MACHINE LEARNING                             January 1, 2013



Time & Location

Tue / Thu 1:10pm-2:25pm at HAMILTON HAL 702


Adrian Weller, adrian(at)cs(dot)columbia(dot)edu & Ilia Vovsha, iv2121(at)columbia(dot)edu

Office Hours

Tue & Thu 2:30-3:15pm at CEPSR 6LE5 (Adrian)
Fri 1:30-3:00pm at CEPSR 6LE5 (Ilia)


Xu Tan, ttanxu(at)gmail(dot)com

Peng Jiang, pj2243(at)columbia(dot)edu

Ran Yu, ry2239(at)columbia(dot)edu

Bulletin Board

Available via and is the best
way to contact the Professor and the TAs. Use it for
clarifications on lectures, questions about homework, etc.


Prerequisites: Background in calculus, linear algebra, and statistics.
Programming ability in some (any) language.


The course introduces various topics in machine learning. Material will include:
Baeysian inference & decision theory, Gaussian and exponential family distributions, 
maximum likelihood, least squares, linear regression, linear classification, 
neural networks, statistical learning theory, support vector machines, kernel methods,   
mixture models, the EM algorithm, graphical models, and hidden Markov models.
Students are expected to implement several algorithms in Matlab, and have some 
background in calculus, linear algebra, and statistics.


Recommended Texts:


The following three books are highly recommended.
Specifically, the Duda & Hart text is a very gentle introduction to many of the topics that will be covered in the first part of the course.
The Bishop book is a slightly more advanced discussion of many topics in machine learning.
The Jordan & Bishop text is very good on graphical models, which will be covered in the second half of the course.

Michael I. Jordan and Christopher M. Bishop, Introduction to Graphical Models.

Still unpublished. Available online (password-protected) on class home page.


Christopher M. Bishop, Pattern Recognition and Machine Learning, Springer.

2006 First Edition is preferred. ISBN: 0387310738. 2006.

R.O. Duda, P.E. Hart and D.G. Stork, Pattern Classification, John Wiley & Sons, 2001.


Optional Texts: Available at library (additional handouts and pointers to useful sites will also be provided).

V. Vapnik, Statistical Learning Theory, Wiley-Interscience, 1998.

Trevor Hastie, Robert Tibshirani and Jerome Friedman, The Elements of Statistical Learning,
Springer-Verlag New York USA, 2009. 2nd Edition. ISBN 0387848576.

D. Mackay, Information Theory, Inference and Learning Algorithms,
Cambridge University Press, 2003, available to download online.


Graded Work: Grades will be based on homeworks (40%), the midterm (around 25%),

and the final exam (around 35%). Any material covered in

assigned readings, handouts, homeworks, solutions, or lectures may appear in exams. Your worst homework will not count towards your grade.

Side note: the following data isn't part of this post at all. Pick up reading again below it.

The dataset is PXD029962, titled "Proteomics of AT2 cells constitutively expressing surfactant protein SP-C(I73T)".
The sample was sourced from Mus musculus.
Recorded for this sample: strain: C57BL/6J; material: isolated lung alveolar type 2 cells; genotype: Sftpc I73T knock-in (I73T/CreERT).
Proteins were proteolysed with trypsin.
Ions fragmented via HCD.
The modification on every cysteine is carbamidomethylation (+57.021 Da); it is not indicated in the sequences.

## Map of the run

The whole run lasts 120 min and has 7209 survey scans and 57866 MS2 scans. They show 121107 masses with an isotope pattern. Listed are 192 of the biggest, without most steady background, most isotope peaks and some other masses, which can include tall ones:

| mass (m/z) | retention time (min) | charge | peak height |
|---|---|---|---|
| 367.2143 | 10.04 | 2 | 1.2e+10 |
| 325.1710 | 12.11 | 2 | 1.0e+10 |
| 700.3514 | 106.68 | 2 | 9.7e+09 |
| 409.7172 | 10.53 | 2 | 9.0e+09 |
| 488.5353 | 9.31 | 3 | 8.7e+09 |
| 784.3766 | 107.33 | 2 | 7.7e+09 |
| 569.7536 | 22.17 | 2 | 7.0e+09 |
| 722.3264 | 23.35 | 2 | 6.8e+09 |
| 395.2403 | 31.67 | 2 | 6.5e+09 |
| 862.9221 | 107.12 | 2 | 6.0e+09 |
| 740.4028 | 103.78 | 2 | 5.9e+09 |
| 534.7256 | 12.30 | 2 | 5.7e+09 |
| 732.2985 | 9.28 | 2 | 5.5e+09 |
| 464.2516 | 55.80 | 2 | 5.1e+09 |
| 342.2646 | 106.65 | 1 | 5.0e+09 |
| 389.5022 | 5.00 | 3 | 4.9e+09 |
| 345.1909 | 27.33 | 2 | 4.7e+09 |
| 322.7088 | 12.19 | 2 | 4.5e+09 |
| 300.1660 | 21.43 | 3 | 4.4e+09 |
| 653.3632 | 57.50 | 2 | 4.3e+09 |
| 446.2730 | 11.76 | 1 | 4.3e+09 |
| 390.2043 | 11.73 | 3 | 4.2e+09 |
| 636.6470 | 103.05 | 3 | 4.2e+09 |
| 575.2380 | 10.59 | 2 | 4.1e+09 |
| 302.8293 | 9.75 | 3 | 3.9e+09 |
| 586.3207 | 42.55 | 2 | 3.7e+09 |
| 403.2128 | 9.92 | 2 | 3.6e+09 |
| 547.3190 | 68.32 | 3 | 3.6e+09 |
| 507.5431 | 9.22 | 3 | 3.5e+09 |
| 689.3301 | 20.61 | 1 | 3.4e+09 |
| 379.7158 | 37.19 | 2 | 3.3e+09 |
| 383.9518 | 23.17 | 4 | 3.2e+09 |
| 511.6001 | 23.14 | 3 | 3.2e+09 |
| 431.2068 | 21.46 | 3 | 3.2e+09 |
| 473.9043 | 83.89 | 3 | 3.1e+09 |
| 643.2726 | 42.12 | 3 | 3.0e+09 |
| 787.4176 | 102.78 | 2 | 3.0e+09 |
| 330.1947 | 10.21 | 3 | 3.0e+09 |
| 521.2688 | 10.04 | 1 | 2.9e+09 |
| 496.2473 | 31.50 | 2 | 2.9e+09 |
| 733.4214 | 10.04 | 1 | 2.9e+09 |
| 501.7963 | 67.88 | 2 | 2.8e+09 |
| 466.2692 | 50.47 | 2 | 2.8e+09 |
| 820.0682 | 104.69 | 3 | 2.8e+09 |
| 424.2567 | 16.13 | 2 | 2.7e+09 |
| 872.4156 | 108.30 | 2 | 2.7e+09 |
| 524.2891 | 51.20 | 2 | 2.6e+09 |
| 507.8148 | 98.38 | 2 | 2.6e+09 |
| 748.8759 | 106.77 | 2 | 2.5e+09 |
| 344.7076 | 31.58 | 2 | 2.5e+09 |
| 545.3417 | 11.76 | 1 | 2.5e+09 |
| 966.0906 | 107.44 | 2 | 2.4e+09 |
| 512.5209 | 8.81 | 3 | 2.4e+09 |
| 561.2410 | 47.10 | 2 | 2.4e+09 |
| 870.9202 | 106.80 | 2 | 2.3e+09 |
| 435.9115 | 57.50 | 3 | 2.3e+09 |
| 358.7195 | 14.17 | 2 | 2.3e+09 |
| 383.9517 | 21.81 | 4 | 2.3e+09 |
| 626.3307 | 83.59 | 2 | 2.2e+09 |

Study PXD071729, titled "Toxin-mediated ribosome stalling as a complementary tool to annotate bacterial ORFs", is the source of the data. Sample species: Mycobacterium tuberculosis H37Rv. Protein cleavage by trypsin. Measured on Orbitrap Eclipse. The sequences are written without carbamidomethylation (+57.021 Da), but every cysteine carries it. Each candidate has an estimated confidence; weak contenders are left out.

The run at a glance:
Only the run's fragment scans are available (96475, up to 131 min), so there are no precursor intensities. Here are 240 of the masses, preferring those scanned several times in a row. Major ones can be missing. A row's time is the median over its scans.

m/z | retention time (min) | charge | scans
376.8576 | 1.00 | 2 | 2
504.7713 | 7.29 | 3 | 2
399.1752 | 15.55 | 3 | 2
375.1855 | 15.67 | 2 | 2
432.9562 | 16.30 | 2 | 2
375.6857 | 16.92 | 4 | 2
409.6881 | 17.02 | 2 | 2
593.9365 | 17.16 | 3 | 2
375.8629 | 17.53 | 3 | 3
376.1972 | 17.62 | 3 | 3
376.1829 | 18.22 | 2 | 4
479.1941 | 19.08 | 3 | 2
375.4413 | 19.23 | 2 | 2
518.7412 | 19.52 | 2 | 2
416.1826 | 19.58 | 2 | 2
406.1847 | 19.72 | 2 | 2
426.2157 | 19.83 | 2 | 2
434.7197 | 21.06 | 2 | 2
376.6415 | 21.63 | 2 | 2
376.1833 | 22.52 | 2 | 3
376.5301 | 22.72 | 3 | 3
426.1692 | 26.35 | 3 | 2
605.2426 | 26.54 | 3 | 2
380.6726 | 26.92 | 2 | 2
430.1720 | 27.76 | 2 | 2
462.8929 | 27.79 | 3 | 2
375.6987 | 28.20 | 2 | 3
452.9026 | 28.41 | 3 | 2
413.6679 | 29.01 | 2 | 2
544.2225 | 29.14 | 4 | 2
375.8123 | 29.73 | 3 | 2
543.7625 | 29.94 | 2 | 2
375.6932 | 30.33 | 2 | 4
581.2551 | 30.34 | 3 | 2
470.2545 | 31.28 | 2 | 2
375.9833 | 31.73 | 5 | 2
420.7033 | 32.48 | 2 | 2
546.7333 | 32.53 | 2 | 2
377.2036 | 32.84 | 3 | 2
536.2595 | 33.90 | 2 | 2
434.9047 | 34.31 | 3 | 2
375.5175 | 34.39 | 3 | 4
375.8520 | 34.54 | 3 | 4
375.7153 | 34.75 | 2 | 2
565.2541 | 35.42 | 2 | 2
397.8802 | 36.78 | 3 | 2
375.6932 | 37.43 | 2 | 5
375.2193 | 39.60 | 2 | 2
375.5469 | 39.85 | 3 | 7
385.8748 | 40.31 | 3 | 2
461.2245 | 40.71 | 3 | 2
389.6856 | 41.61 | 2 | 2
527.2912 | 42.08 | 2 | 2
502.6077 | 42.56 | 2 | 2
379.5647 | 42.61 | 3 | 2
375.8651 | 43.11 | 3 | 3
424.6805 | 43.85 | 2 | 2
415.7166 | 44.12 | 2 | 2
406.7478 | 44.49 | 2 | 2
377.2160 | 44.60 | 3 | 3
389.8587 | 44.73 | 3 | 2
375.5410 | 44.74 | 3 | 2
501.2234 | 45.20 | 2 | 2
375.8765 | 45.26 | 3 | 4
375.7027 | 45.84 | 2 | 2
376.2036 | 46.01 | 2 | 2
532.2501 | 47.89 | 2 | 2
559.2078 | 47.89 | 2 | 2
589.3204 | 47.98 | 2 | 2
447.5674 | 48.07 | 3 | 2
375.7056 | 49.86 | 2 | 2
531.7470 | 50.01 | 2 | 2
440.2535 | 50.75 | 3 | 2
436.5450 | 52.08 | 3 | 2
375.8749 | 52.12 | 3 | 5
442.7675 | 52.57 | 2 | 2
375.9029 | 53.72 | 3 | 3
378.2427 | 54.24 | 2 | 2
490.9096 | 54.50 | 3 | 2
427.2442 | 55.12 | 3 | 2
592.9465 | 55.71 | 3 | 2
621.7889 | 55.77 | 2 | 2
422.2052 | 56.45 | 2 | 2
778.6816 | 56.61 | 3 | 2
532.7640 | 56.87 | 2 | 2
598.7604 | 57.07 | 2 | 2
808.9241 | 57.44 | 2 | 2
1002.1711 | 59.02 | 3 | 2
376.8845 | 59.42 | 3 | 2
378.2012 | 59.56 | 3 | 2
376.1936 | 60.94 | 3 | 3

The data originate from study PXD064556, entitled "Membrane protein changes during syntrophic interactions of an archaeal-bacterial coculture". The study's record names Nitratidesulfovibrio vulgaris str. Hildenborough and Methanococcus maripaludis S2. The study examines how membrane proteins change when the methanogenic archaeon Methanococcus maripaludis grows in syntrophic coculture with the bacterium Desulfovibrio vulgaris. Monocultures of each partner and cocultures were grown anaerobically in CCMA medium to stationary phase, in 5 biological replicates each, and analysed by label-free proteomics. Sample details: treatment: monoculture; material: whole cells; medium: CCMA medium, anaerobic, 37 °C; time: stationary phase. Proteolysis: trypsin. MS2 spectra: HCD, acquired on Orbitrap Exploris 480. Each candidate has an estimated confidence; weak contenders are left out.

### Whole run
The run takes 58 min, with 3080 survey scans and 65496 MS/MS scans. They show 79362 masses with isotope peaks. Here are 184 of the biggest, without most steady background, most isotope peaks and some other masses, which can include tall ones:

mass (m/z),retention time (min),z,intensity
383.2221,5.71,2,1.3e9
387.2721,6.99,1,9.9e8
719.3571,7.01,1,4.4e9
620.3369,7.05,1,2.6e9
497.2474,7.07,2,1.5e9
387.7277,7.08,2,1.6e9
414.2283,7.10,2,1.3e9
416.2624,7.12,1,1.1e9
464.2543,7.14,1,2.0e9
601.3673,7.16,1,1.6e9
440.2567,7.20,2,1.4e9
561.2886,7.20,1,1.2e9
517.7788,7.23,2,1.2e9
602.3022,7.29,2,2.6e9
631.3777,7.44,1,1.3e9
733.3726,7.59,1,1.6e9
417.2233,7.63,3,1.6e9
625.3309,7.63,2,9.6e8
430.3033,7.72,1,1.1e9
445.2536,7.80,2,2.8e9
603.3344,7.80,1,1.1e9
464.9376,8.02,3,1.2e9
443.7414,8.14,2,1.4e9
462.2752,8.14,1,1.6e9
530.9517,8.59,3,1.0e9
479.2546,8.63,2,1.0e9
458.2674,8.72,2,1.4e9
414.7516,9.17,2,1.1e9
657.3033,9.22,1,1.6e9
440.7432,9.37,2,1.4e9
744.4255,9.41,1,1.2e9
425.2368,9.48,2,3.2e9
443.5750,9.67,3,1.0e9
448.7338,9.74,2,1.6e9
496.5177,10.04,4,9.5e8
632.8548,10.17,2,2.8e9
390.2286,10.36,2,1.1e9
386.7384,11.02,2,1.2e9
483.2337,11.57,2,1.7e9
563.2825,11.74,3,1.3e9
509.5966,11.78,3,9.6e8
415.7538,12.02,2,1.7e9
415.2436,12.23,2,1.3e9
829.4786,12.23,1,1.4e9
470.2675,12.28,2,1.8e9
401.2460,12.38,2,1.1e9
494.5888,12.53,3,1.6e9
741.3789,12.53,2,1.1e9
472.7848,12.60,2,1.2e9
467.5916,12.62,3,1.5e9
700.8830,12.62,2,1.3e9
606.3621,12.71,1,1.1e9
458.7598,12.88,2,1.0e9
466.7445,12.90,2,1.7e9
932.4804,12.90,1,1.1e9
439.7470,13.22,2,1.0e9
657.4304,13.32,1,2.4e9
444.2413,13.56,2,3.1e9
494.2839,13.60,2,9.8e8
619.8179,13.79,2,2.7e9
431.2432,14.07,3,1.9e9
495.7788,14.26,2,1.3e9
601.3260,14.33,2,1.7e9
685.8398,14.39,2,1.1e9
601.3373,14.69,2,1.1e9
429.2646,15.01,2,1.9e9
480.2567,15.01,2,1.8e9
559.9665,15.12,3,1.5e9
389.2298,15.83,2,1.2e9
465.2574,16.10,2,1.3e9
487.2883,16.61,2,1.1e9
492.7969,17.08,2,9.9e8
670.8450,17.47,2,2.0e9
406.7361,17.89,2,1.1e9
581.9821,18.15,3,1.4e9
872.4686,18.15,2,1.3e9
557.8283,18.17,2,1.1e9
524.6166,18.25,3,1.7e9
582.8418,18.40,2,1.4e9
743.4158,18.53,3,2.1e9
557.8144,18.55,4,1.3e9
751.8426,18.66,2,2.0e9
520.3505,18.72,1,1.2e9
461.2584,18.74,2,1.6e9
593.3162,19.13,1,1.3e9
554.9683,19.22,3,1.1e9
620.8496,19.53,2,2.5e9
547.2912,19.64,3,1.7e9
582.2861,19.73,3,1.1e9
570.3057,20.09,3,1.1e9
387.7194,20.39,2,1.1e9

If you miss the midterm and don't have an official reason, you will get 0 on it.

If you have an official reason, your midterm grade will be based on the final exam.


Tentative Schedule:



January 22

Lecture 01: Introduction

January 24

Lecture 02: Basic Statistics

January 29

Lecture 03: Parametric Statistical Inference

January 31

Lecture 04: Parametric Statistical Inference

February 5

Lecture 05: Cross Validation & Parametric Paradigm

February 7

Lecture 06: Perceptron

February 12

Lecture 07: Neural Networks & BackProp

February 14

Lecture 08: Statistical Learning Theory (intro)

February 19

Lecture 09: Statistical Learning Theory (capacity)

February 21

Lecture 10: Statistical Learning Theory (bounds)

February 26

Lecture 11: VC Dimension

February 28

Lecture 12: Support Vector Machines

March 5

Lecture 13: Kernels

March 7

Lecture 14: Dimensionality Reduction

March 12

Lecture 15: Clustering

March 14


March 19

Spring Recess (NO CLASS)

March 21

Spring Recess (NO CLASS)

March 26

Lecture 16: Mixtures of Gaussians, Latent variables, EM intro

March 28

Lecture 17: EM in more details

April 2

Lecture 18: Graphical Models...

April 4

Lecture :

April 9

Lecture :

April 11

Lecture :

April 16

Lecture :

April 18

Lecture :

April 23

Lecture :

April 25

Lecture :

April 30

Lecture :

May 2

Lecture :



Class Attendance: You are responsible for all material presented in the class

lectures, recitations, and so forth. Some material will diverge from the textbooks

so regular attendance is important.


Late Policy: If you hand in late work without approval of the instructor or TAs,

you will receive zero credit. Homework is due at the beginning of class on the

due date.


Cooperation on Homework:
You are encouraged to discuss HW problems with each other in small groups (2-3 people),
but you must list your discussion partners on your submission.
Solutions (code) must be written independently, sharing or copying of solutions is not allowed.
Of course, no cooperation is allowed during exams.

This policy will be strictly enforced.

Discussion of Course Material: See note at top of this page on the Bulletin Board.
We have many interesting topics to cover, and many of you will have good questions.
Please try to post questions or ideas to the bulletin board on Courseworks so that everyone can participate.


Web Page: The class URL is: and

will contain copies of class notes, news updates and other information.


Computer Accounts: You will need an ACIS computer account for email, use

of Matlab (Windows, Unix or Mac version) and so forth.